As organizations seek to become as lean as possible to survive the economic turbulence caused by COVID-19, technology leaders are under particularly strong pressure to deliver short-term spend reductions — in many cases, the strongest they’ve ever felt.
Unfortunately, there’s no “easy button” to make big IT cuts quickly and safely. There are, however, some simple best practices that can make the task both simpler and more effective, and today’s post outlines three of them…
Budget cuts are painful, even more so when they have to be fast and deep. That’s why it’s so tempting to massage the budget with freezes and special accounting treatments — temporarily reducing spend instead of biting the bullet and making the hard cuts that are truly needed. But unless you’re extremely confident in how long it will take for conditions to restabilize, employing these kinds of tactics is a tremendous gamble.
Sure, freezing and delaying spend can reduce the immediate burden of existing obligations. But those obligations still exist, and the day of reckoning will still arrive — just a little later than it would have otherwise.
The key point here is to remember the reason you’re reducing spend in the first place, and how long that reason will persist.
If the reason is primarily external and there’s significant uncertainty around when it will resolve — a surprise recession, for example — freezes and delays will do little more than keep your head above water until necessary cuts are finally made.
Everyone knows the saying, “Measure twice, cut once.”
Well, in the context of IT spend, that saying couldn’t be more applicable. Not only should you ‘measure twice’ to be sure you’re cutting the right things; trying your best to ‘cut once’ is important to minimize any fallout.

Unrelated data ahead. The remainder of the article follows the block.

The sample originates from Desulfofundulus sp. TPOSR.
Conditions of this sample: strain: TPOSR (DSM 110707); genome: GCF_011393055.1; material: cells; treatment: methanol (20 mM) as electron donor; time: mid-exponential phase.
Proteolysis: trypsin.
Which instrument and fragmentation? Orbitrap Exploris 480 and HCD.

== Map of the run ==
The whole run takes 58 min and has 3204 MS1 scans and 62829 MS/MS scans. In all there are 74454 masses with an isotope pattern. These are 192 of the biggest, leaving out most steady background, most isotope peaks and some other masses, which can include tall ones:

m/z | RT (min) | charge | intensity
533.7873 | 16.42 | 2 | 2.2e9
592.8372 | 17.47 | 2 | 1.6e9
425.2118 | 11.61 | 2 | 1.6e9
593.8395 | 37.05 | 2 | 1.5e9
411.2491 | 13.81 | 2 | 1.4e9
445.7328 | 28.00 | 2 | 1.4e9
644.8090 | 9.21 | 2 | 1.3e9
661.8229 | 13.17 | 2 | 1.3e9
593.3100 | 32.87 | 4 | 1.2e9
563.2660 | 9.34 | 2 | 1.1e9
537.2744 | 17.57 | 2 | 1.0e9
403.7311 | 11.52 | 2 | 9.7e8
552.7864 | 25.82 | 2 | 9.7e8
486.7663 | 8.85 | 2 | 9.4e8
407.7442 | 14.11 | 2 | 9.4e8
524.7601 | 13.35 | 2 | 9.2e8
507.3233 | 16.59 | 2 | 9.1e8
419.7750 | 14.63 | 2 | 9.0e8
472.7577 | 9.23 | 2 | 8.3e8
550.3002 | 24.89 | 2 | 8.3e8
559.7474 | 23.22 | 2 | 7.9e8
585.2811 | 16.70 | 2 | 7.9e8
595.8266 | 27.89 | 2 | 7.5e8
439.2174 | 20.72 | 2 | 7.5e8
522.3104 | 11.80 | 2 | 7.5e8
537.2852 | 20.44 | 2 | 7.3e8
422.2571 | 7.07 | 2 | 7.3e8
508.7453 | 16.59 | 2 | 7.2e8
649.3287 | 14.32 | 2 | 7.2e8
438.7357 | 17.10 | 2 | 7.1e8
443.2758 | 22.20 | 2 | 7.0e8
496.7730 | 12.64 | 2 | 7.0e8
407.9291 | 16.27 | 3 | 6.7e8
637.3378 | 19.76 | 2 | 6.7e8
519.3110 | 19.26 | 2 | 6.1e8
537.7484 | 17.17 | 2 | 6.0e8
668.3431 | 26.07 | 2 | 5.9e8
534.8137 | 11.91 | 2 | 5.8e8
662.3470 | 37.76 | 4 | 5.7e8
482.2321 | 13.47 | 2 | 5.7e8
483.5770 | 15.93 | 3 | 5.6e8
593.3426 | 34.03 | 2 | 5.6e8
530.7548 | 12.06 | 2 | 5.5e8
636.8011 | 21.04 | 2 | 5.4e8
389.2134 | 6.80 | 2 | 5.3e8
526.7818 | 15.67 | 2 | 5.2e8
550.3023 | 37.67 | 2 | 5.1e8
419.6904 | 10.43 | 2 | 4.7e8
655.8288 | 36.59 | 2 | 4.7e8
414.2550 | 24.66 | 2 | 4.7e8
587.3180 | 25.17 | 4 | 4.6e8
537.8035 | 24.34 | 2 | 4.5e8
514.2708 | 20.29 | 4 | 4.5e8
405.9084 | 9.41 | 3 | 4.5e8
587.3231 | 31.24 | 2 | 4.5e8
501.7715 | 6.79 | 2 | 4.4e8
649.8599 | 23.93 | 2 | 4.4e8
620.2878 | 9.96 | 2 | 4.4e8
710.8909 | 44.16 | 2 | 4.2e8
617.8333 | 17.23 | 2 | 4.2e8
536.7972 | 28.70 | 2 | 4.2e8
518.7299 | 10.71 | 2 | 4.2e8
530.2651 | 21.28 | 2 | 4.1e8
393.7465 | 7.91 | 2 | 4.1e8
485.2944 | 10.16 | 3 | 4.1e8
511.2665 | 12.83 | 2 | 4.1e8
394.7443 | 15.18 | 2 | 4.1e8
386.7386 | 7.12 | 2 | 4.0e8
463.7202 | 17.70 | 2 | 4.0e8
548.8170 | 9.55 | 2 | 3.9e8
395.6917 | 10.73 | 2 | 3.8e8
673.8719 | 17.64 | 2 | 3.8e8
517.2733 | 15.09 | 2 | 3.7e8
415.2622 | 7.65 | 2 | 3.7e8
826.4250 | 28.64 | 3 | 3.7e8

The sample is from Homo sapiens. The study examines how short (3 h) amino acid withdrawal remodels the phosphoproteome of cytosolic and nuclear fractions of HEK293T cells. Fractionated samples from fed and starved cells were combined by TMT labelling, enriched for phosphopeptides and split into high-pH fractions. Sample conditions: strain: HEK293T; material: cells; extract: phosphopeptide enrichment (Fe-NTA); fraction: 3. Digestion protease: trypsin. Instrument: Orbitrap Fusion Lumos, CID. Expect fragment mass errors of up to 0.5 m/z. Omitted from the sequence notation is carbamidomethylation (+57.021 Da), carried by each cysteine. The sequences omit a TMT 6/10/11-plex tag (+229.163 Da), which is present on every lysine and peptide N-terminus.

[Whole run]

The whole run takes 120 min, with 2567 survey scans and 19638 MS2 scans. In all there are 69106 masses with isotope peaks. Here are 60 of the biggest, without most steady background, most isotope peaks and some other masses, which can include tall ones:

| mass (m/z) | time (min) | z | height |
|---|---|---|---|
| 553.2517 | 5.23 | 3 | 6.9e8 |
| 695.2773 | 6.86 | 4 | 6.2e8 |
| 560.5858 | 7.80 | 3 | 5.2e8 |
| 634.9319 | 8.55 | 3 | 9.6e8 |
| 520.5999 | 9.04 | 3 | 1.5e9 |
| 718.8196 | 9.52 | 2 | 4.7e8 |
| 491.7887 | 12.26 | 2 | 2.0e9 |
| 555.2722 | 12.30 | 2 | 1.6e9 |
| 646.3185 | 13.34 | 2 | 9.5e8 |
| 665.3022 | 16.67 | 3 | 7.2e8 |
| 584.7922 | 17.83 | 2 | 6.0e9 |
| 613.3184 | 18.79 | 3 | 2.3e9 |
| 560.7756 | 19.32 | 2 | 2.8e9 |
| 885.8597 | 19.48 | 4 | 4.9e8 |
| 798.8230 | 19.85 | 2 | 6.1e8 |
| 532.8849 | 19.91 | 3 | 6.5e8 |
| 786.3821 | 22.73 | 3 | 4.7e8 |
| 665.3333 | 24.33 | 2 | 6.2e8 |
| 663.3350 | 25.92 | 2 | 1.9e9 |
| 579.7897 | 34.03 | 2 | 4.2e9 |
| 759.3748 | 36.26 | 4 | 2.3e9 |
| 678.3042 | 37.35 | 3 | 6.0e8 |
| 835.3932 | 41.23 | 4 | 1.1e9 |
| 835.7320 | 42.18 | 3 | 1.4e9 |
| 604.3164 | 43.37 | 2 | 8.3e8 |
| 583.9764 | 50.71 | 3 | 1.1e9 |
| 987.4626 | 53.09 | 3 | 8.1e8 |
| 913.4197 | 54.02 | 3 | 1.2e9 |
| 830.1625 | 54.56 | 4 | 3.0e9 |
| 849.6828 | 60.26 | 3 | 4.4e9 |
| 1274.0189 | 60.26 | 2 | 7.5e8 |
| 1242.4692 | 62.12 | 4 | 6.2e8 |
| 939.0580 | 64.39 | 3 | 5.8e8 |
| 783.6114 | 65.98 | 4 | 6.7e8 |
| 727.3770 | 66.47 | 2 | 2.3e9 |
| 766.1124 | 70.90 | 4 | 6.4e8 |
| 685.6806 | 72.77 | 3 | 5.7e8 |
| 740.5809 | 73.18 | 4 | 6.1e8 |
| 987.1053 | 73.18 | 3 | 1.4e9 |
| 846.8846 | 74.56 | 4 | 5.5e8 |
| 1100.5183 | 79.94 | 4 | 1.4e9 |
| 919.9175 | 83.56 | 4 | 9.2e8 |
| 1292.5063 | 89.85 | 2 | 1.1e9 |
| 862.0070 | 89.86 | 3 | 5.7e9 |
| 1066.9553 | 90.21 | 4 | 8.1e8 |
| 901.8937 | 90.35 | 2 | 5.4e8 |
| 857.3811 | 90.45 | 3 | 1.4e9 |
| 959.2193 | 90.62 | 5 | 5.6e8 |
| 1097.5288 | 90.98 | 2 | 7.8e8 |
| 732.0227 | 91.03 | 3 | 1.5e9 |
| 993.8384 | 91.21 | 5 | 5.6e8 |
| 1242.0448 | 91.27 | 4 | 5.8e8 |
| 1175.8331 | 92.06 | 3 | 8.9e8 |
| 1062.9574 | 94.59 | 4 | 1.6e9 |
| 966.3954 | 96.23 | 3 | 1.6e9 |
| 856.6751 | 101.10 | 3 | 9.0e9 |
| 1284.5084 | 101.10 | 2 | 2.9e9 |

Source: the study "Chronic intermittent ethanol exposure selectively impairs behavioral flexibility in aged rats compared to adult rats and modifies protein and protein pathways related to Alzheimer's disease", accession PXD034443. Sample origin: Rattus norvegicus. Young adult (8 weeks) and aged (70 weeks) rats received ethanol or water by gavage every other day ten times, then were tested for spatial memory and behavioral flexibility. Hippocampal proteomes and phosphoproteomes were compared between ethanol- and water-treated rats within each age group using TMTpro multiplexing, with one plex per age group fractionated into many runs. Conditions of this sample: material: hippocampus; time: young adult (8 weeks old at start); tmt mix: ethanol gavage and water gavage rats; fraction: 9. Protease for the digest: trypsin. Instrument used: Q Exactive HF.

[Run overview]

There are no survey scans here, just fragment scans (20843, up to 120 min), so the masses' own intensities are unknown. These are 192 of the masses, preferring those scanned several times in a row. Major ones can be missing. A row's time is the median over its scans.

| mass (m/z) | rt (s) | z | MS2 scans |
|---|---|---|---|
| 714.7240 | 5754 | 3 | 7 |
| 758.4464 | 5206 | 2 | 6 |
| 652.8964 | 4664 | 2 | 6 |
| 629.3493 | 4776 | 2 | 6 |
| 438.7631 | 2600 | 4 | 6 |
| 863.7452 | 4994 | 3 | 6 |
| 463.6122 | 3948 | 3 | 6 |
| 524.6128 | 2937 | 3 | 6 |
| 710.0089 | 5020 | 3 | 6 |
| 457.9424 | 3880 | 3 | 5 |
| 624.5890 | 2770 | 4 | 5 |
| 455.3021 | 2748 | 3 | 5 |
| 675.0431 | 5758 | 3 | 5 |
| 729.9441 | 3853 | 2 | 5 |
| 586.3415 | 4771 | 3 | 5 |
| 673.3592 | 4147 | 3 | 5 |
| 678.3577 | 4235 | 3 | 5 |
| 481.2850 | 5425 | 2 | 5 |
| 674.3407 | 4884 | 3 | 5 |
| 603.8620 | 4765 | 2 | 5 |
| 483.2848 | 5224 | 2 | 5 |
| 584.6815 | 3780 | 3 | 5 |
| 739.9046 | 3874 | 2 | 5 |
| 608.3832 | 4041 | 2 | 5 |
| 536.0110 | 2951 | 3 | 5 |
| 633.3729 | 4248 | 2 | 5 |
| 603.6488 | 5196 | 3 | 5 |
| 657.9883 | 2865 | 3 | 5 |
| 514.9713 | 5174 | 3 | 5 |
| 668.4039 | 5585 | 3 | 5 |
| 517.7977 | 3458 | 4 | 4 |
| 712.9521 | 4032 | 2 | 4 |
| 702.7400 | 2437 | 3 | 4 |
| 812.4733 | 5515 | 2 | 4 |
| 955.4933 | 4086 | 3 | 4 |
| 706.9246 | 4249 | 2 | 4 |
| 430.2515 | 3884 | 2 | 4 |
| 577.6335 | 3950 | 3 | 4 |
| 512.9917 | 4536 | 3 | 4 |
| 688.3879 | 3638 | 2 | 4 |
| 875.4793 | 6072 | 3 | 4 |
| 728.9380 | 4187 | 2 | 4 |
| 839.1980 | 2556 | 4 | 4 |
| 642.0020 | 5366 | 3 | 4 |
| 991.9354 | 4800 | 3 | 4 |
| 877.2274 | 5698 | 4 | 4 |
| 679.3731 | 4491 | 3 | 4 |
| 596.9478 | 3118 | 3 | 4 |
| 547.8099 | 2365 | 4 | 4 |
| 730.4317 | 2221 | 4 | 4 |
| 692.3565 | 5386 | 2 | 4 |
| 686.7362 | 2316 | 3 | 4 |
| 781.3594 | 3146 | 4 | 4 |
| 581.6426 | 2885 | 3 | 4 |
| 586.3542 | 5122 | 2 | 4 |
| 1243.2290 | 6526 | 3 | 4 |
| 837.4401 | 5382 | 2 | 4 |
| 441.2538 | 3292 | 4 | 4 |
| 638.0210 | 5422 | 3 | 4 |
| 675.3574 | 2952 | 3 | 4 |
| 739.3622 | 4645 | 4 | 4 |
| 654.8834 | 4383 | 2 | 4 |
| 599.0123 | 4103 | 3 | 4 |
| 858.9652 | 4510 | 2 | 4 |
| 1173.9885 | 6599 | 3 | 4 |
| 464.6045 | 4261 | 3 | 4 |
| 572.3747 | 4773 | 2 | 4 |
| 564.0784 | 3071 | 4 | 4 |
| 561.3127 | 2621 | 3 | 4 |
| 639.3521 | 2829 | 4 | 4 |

At first, it might seem smart to make small, incremental cuts — only as they’re urgently needed. But in most cases, all this does is prolong the inevitable, while causing needless damage in the meantime.
That said, executing many small, recurring budget cuts — instead of 1-2 larger, decisive ones — does more harm than good in several ways:
Everyone has special attachments to certain initiatives and functions within IT; that’s why it’s so critical to know how you’ll handle objections as various items go up on the chopping block.
And it’s not just the opinions of others you have to worry about. You also need to be honest with yourself too.
Don’t let sunk costs wield undue influence on decision-making. Look forward only, and as a few simple questions…
Given the current climate — and based on your best understanding of what to expect in the next 6-12 months — examine potential cuts and ask:
– Do we believe this item will continue generating sufficient (and relevant) value to justify its cost?
– Even if so, what other cuts will we consider to avoid this one?
– Will the negative impact of what we’re forced to cut elsewhere outweigh the value of keeping this alive?
Without a mature ITFM/TBM practice, it’s exceedingly difficult to fully understand the long-term impact of short-term cuts.
Think of it like this…
Your entire IT budget is like a Jenga tower. Every cut you make is like removing a block from the tower and stacking it on top. Some blocks are riskier to pull out than others, and picking too many of the wrong ones can topple the whole thing.
Here’s the problem: choosing the right IT cuts isn’t as simple as choosing the right Jenga blocks, and it might take months to see the impact of a bad decision.
But imagine being able to see the long-term impact of any cut before you pull the trigger — just like tapping a Jenga block to see if it’s loose.
That’s what a mature ITFM/TBM practice lets you do. If you want to see how, get in touch today to start the conversation.